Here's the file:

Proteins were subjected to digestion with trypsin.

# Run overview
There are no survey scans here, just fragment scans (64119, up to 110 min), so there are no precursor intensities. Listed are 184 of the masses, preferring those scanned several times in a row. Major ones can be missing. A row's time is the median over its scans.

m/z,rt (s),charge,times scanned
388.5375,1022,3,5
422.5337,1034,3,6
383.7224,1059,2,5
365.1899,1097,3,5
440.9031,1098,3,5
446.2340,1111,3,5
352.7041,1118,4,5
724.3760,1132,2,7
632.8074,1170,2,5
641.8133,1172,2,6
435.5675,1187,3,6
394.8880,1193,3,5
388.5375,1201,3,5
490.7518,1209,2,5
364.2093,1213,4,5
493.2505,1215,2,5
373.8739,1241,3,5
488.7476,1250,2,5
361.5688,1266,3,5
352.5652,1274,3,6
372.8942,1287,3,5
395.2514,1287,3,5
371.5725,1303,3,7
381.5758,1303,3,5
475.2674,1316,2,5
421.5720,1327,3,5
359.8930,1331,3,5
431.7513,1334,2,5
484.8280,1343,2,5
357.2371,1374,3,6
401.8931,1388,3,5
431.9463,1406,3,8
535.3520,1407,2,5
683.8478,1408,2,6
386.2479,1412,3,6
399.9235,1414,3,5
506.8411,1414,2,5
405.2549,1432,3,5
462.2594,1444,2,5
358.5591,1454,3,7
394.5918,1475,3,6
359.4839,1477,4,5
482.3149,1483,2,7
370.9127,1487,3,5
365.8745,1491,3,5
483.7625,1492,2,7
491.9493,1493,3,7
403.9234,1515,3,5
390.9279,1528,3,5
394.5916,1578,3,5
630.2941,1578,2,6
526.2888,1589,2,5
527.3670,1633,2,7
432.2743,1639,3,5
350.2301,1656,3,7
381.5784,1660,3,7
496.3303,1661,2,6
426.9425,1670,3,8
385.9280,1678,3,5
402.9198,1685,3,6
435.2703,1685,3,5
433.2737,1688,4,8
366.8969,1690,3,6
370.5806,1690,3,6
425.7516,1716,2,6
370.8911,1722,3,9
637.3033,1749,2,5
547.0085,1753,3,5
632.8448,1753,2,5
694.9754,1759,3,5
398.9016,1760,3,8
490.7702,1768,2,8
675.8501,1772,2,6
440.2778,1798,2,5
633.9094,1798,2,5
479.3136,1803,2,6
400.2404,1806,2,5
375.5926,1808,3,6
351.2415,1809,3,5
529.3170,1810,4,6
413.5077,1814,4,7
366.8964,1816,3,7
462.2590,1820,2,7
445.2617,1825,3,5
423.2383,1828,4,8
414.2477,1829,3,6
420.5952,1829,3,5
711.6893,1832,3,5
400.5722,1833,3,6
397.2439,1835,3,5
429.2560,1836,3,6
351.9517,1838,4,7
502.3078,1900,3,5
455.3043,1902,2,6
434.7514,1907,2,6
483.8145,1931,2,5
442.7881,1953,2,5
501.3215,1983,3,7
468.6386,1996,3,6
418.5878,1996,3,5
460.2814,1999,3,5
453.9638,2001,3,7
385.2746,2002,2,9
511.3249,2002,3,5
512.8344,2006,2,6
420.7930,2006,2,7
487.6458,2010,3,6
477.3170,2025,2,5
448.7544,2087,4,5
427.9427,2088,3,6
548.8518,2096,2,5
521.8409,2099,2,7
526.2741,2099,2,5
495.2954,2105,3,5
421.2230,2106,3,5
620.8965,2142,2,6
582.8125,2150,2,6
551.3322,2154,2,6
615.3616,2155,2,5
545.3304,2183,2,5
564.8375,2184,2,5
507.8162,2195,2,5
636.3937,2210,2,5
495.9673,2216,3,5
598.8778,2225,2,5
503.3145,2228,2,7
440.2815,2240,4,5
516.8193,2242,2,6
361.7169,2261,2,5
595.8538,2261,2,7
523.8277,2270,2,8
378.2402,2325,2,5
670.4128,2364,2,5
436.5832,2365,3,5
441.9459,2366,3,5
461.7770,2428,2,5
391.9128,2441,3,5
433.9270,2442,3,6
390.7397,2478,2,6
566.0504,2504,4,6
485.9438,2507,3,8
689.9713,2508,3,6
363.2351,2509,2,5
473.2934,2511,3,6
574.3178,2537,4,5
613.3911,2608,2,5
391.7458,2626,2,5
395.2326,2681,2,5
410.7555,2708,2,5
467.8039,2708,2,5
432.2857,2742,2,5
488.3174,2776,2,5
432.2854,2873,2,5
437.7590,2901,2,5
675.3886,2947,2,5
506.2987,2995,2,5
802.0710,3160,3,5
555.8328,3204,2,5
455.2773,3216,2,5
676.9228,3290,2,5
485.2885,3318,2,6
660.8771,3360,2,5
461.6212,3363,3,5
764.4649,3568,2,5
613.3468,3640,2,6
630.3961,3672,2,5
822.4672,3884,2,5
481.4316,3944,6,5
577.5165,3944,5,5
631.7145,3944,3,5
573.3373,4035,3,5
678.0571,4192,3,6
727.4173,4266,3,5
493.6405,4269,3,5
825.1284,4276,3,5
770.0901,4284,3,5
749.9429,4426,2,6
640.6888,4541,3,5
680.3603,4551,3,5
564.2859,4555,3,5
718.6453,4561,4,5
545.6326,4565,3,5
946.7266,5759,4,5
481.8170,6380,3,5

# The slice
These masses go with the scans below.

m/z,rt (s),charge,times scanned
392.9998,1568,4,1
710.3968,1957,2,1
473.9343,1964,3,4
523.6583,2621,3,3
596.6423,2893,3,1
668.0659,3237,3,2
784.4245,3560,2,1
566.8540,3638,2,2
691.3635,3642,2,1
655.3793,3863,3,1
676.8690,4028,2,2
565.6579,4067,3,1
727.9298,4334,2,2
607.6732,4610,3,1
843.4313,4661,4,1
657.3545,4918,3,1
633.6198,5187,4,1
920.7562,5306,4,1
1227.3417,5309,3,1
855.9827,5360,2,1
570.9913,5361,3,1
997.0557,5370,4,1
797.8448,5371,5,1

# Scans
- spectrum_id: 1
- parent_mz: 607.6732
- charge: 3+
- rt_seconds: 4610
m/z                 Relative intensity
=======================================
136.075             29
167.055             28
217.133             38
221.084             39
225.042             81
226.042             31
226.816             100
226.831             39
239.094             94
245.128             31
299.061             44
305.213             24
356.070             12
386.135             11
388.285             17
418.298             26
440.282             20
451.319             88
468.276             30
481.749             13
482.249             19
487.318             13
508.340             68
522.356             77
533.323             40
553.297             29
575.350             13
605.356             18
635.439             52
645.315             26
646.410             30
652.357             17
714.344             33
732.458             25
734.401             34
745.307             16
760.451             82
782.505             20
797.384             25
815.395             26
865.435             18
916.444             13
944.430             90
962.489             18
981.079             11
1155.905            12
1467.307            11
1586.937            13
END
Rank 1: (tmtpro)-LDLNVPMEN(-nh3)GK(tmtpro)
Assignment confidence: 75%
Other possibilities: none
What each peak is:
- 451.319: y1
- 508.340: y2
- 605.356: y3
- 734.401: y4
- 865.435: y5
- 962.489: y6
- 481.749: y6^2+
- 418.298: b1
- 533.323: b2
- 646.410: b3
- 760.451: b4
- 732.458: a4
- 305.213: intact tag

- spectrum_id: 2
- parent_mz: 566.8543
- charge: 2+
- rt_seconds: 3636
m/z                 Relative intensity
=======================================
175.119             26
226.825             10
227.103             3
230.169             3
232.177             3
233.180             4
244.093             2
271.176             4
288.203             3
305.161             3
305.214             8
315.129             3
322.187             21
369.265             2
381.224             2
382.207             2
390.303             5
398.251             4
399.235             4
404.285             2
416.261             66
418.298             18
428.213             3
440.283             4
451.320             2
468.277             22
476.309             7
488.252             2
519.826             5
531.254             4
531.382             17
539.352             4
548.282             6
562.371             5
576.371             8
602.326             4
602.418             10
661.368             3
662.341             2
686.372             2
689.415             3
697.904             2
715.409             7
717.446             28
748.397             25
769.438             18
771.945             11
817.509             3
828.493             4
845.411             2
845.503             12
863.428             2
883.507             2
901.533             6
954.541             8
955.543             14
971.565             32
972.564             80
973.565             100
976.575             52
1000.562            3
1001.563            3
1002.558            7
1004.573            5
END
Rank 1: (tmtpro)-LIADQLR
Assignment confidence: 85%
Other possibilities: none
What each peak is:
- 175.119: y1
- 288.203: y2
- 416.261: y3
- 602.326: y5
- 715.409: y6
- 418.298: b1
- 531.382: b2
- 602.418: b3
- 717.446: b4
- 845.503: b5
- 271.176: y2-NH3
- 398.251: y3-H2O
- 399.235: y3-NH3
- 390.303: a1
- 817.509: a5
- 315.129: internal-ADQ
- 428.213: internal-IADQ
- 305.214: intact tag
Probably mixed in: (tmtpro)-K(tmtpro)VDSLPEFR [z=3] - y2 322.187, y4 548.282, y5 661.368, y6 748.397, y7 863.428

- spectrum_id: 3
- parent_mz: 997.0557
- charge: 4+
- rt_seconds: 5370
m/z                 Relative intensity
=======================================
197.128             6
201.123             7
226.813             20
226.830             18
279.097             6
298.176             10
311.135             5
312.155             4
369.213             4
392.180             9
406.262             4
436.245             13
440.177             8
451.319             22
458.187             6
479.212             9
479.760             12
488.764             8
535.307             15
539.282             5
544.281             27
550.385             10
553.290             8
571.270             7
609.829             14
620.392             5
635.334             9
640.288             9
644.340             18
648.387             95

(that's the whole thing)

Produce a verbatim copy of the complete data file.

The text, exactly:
Proteins were subjected to digestion with trypsin.

# Run overview
There are no survey scans here, just fragment scans (64119, up to 110 min), so there are no precursor intensities. Listed are 184 of the masses, preferring those scanned several times in a row. Major ones can be missing. A row's time is the median over its scans.

m/z,rt (s),charge,times scanned
388.5375,1022,3,5
422.5337,1034,3,6
383.7224,1059,2,5
365.1899,1097,3,5
440.9031,1098,3,5
446.2340,1111,3,5
352.7041,1118,4,5
724.3760,1132,2,7
632.8074,1170,2,5
641.8133,1172,2,6
435.5675,1187,3,6
394.8880,1193,3,5
388.5375,1201,3,5
490.7518,1209,2,5
364.2093,1213,4,5
493.2505,1215,2,5
373.8739,1241,3,5
488.7476,1250,2,5
361.5688,1266,3,5
352.5652,1274,3,6
372.8942,1287,3,5
395.2514,1287,3,5
371.5725,1303,3,7
381.5758,1303,3,5
475.2674,1316,2,5
421.5720,1327,3,5
359.8930,1331,3,5
431.7513,1334,2,5
484.8280,1343,2,5
357.2371,1374,3,6
401.8931,1388,3,5
431.9463,1406,3,8
535.3520,1407,2,5
683.8478,1408,2,6
386.2479,1412,3,6
399.9235,1414,3,5
506.8411,1414,2,5
405.2549,1432,3,5
462.2594,1444,2,5
358.5591,1454,3,7
394.5918,1475,3,6
359.4839,1477,4,5
482.3149,1483,2,7
370.9127,1487,3,5
365.8745,1491,3,5
483.7625,1492,2,7
491.9493,1493,3,7
403.9234,1515,3,5
390.9279,1528,3,5
394.5916,1578,3,5
630.2941,1578,2,6
526.2888,1589,2,5
527.3670,1633,2,7
432.2743,1639,3,5
350.2301,1656,3,7
381.5784,1660,3,7
496.3303,1661,2,6
426.9425,1670,3,8
385.9280,1678,3,5
402.9198,1685,3,6
435.2703,1685,3,5
433.2737,1688,4,8
366.8969,1690,3,6
370.5806,1690,3,6
425.7516,1716,2,6
370.8911,1722,3,9
637.3033,1749,2,5
547.0085,1753,3,5
632.8448,1753,2,5
694.9754,1759,3,5
398.9016,1760,3,8
490.7702,1768,2,8
675.8501,1772,2,6
440.2778,1798,2,5
633.9094,1798,2,5
479.3136,1803,2,6
400.2404,1806,2,5
375.5926,1808,3,6
351.2415,1809,3,5
529.3170,1810,4,6
413.5077,1814,4,7
366.8964,1816,3,7
462.2590,1820,2,7
445.2617,1825,3,5
423.2383,1828,4,8
414.2477,1829,3,6
420.5952,1829,3,5
711.6893,1832,3,5
400.5722,1833,3,6
397.2439,1835,3,5
429.2560,1836,3,6
351.9517,1838,4,7
502.3078,1900,3,5
455.3043,1902,2,6
434.7514,1907,2,6
483.8145,1931,2,5
442.7881,1953,2,5
501.3215,1983,3,7
468.6386,1996,3,6
418.5878,1996,3,5
460.2814,1999,3,5
453.9638,2001,3,7
385.2746,2002,2,9
511.3249,2002,3,5
512.8344,2006,2,6
420.7930,2006,2,7
487.6458,2010,3,6
477.3170,2025,2,5
448.7544,2087,4,5
427.9427,2088,3,6
548.8518,2096,2,5
521.8409,2099,2,7
526.2741,2099,2,5
495.2954,2105,3,5
421.2230,2106,3,5
620.8965,2142,2,6
582.8125,2150,2,6
551.3322,2154,2,6
615.3616,2155,2,5
545.3304,2183,2,5
564.8375,2184,2,5
507.8162,2195,2,5
636.3937,2210,2,5
495.9673,2216,3,5
598.8778,2225,2,5
503.3145,2228,2,7
440.2815,2240,4,5
516.8193,2242,2,6
361.7169,2261,2,5
595.8538,2261,2,7
523.8277,2270,2,8
378.2402,2325,2,5
670.4128,2364,2,5
436.5832,2365,3,5
441.9459,2366,3,5
461.7770,2428,2,5
391.9128,2441,3,5
433.9270,2442,3,6
390.7397,2478,2,6
566.0504,2504,4,6
485.9438,2507,3,8
689.9713,2508,3,6
363.2351,2509,2,5
473.2934,2511,3,6
574.3178,2537,4,5
613.3911,2608,2,5
391.7458,2626,2,5
395.2326,2681,2,5
410.7555,2708,2,5
467.8039,2708,2,5
432.2857,2742,2,5
488.3174,2776,2,5
432.2854,2873,2,5
437.7590,2901,2,5
675.3886,2947,2,5
506.2987,2995,2,5
802.0710,3160,3,5
555.8328,3204,2,5
455.2773,3216,2,5
676.9228,3290,2,5
485.2885,3318,2,6
660.8771,3360,2,5
461.6212,3363,3,5
764.4649,3568,2,5
613.3468,3640,2,6
630.3961,3672,2,5
822.4672,3884,2,5
481.4316,3944,6,5
577.5165,3944,5,5
631.7145,3944,3,5
573.3373,4035,3,5
678.0571,4192,3,6
727.4173,4266,3,5
493.6405,4269,3,5
825.1284,4276,3,5
770.0901,4284,3,5
749.9429,4426,2,6
640.6888,4541,3,5
680.3603,4551,3,5
564.2859,4555,3,5
718.6453,4561,4,5
545.6326,4565,3,5
946.7266,5759,4,5
481.8170,6380,3,5

# The slice
These masses go with the scans below.

m/z,rt (s),charge,times scanned
392.9998,1568,4,1
710.3968,1957,2,1
473.9343,1964,3,4
523.6583,2621,3,3
596.6423,2893,3,1
668.0659,3237,3,2
784.4245,3560,2,1
566.8540,3638,2,2
691.3635,3642,2,1
655.3793,3863,3,1
676.8690,4028,2,2
565.6579,4067,3,1
727.9298,4334,2,2
607.6732,4610,3,1
843.4313,4661,4,1
657.3545,4918,3,1
633.6198,5187,4,1
920.7562,5306,4,1
1227.3417,5309,3,1
855.9827,5360,2,1
570.9913,5361,3,1
997.0557,5370,4,1
797.8448,5371,5,1

# Scans
- spectrum_id: 1
- parent_mz: 607.6732
- charge: 3+
- rt_seconds: 4610
m/z                 Relative intensity
=======================================
136.075             29
167.055             28
217.133             38
221.084             39
225.042             81
226.042             31
226.816             100
226.831             39
239.094             94
245.128             31
299.061             44
305.213             24
356.070             12
386.135             11
388.285             17
418.298             26
440.282             20
451.319             88
468.276             30
481.749             13
482.249             19
487.318             13
508.340             68
522.356             77
533.323             40
553.297             29
575.350             13
605.356             18
635.439             52
645.315             26
646.410             30
652.357             17
714.344             33
732.458             25
734.401             34
745.307             16
760.451             82
782.505             20
797.384             25
815.395             26
865.435             18
916.444             13
944.430             90
962.489             18
981.079             11
1155.905            12
1467.307            11
1586.937            13
END
Rank 1: (tmtpro)-LDLNVPMEN(-nh3)GK(tmtpro)
Assignment confidence: 75%
Other possibilities: none
What each peak is:
- 451.319: y1
- 508.340: y2
- 605.356: y3
- 734.401: y4
- 865.435: y5
- 962.489: y6
- 481.749: y6^2+
- 418.298: b1
- 533.323: b2
- 646.410: b3
- 760.451: b4
- 732.458: a4
- 305.213: intact tag

- spectrum_id: 2
- parent_mz: 566.8543
- charge: 2+
- rt_seconds: 3636
m/z                 Relative intensity
=======================================
175.119             26
226.825             10
227.103             3
230.169             3
232.177             3
233.180             4
244.093             2
271.176             4
288.203             3
305.161             3
305.214             8
315.129             3
322.187             21
369.265             2
381.224             2
382.207             2
390.303             5
398.251             4
399.235             4
404.285             2
416.261             66
418.298             18
428.213             3
440.283             4
451.320             2
468.277             22
476.309             7
488.252             2
519.826             5
531.254             4
531.382             17
539.352             4
548.282             6
562.371             5
576.371             8
602.326             4
602.418             10
661.368             3
662.341             2
686.372             2
689.415             3
697.904             2
715.409             7
717.446             28
748.397             25
769.438             18
771.945             11
817.509             3
828.493             4
845.411             2
845.503             12
863.428             2
883.507             2
901.533             6
954.541             8
955.543             14
971.565             32
972.564             80
973.565             100
976.575             52
1000.562            3
1001.563            3
1002.558            7
1004.573            5
END
Rank 1: (tmtpro)-LIADQLR
Assignment confidence: 85%
Other possibilities: none
What each peak is:
- 175.119: y1
- 288.203: y2
- 416.261: y3
- 602.326: y5
- 715.409: y6
- 418.298: b1
- 531.382: b2
- 602.418: b3
- 717.446: b4
- 845.503: b5
- 271.176: y2-NH3
- 398.251: y3-H2O
- 399.235: y3-NH3
- 390.303: a1
- 817.509: a5
- 315.129: internal-ADQ
- 428.213: internal-IADQ
- 305.214: intact tag
Probably mixed in: (tmtpro)-K(tmtpro)VDSLPEFR [z=3] - y2 322.187, y4 548.282, y5 661.368, y6 748.397, y7 863.428

- spectrum_id: 3
- parent_mz: 997.0557
- charge: 4+
- rt_seconds: 5370
m/z                 Relative intensity
=======================================
197.128             6
201.123             7
226.813             20
226.830             18
279.097             6
298.176             10
311.135             5
312.155             4
369.213             4
392.180             9
406.262             4
436.245             13
440.177             8
451.319             22
458.187             6
479.212             9
479.760             12
488.764             8
535.307             15
539.282             5
544.281             27
550.385             10
553.290             8
571.270             7
609.829             14
620.392             5
635.334             9
640.288             9
644.340             18
648.387             95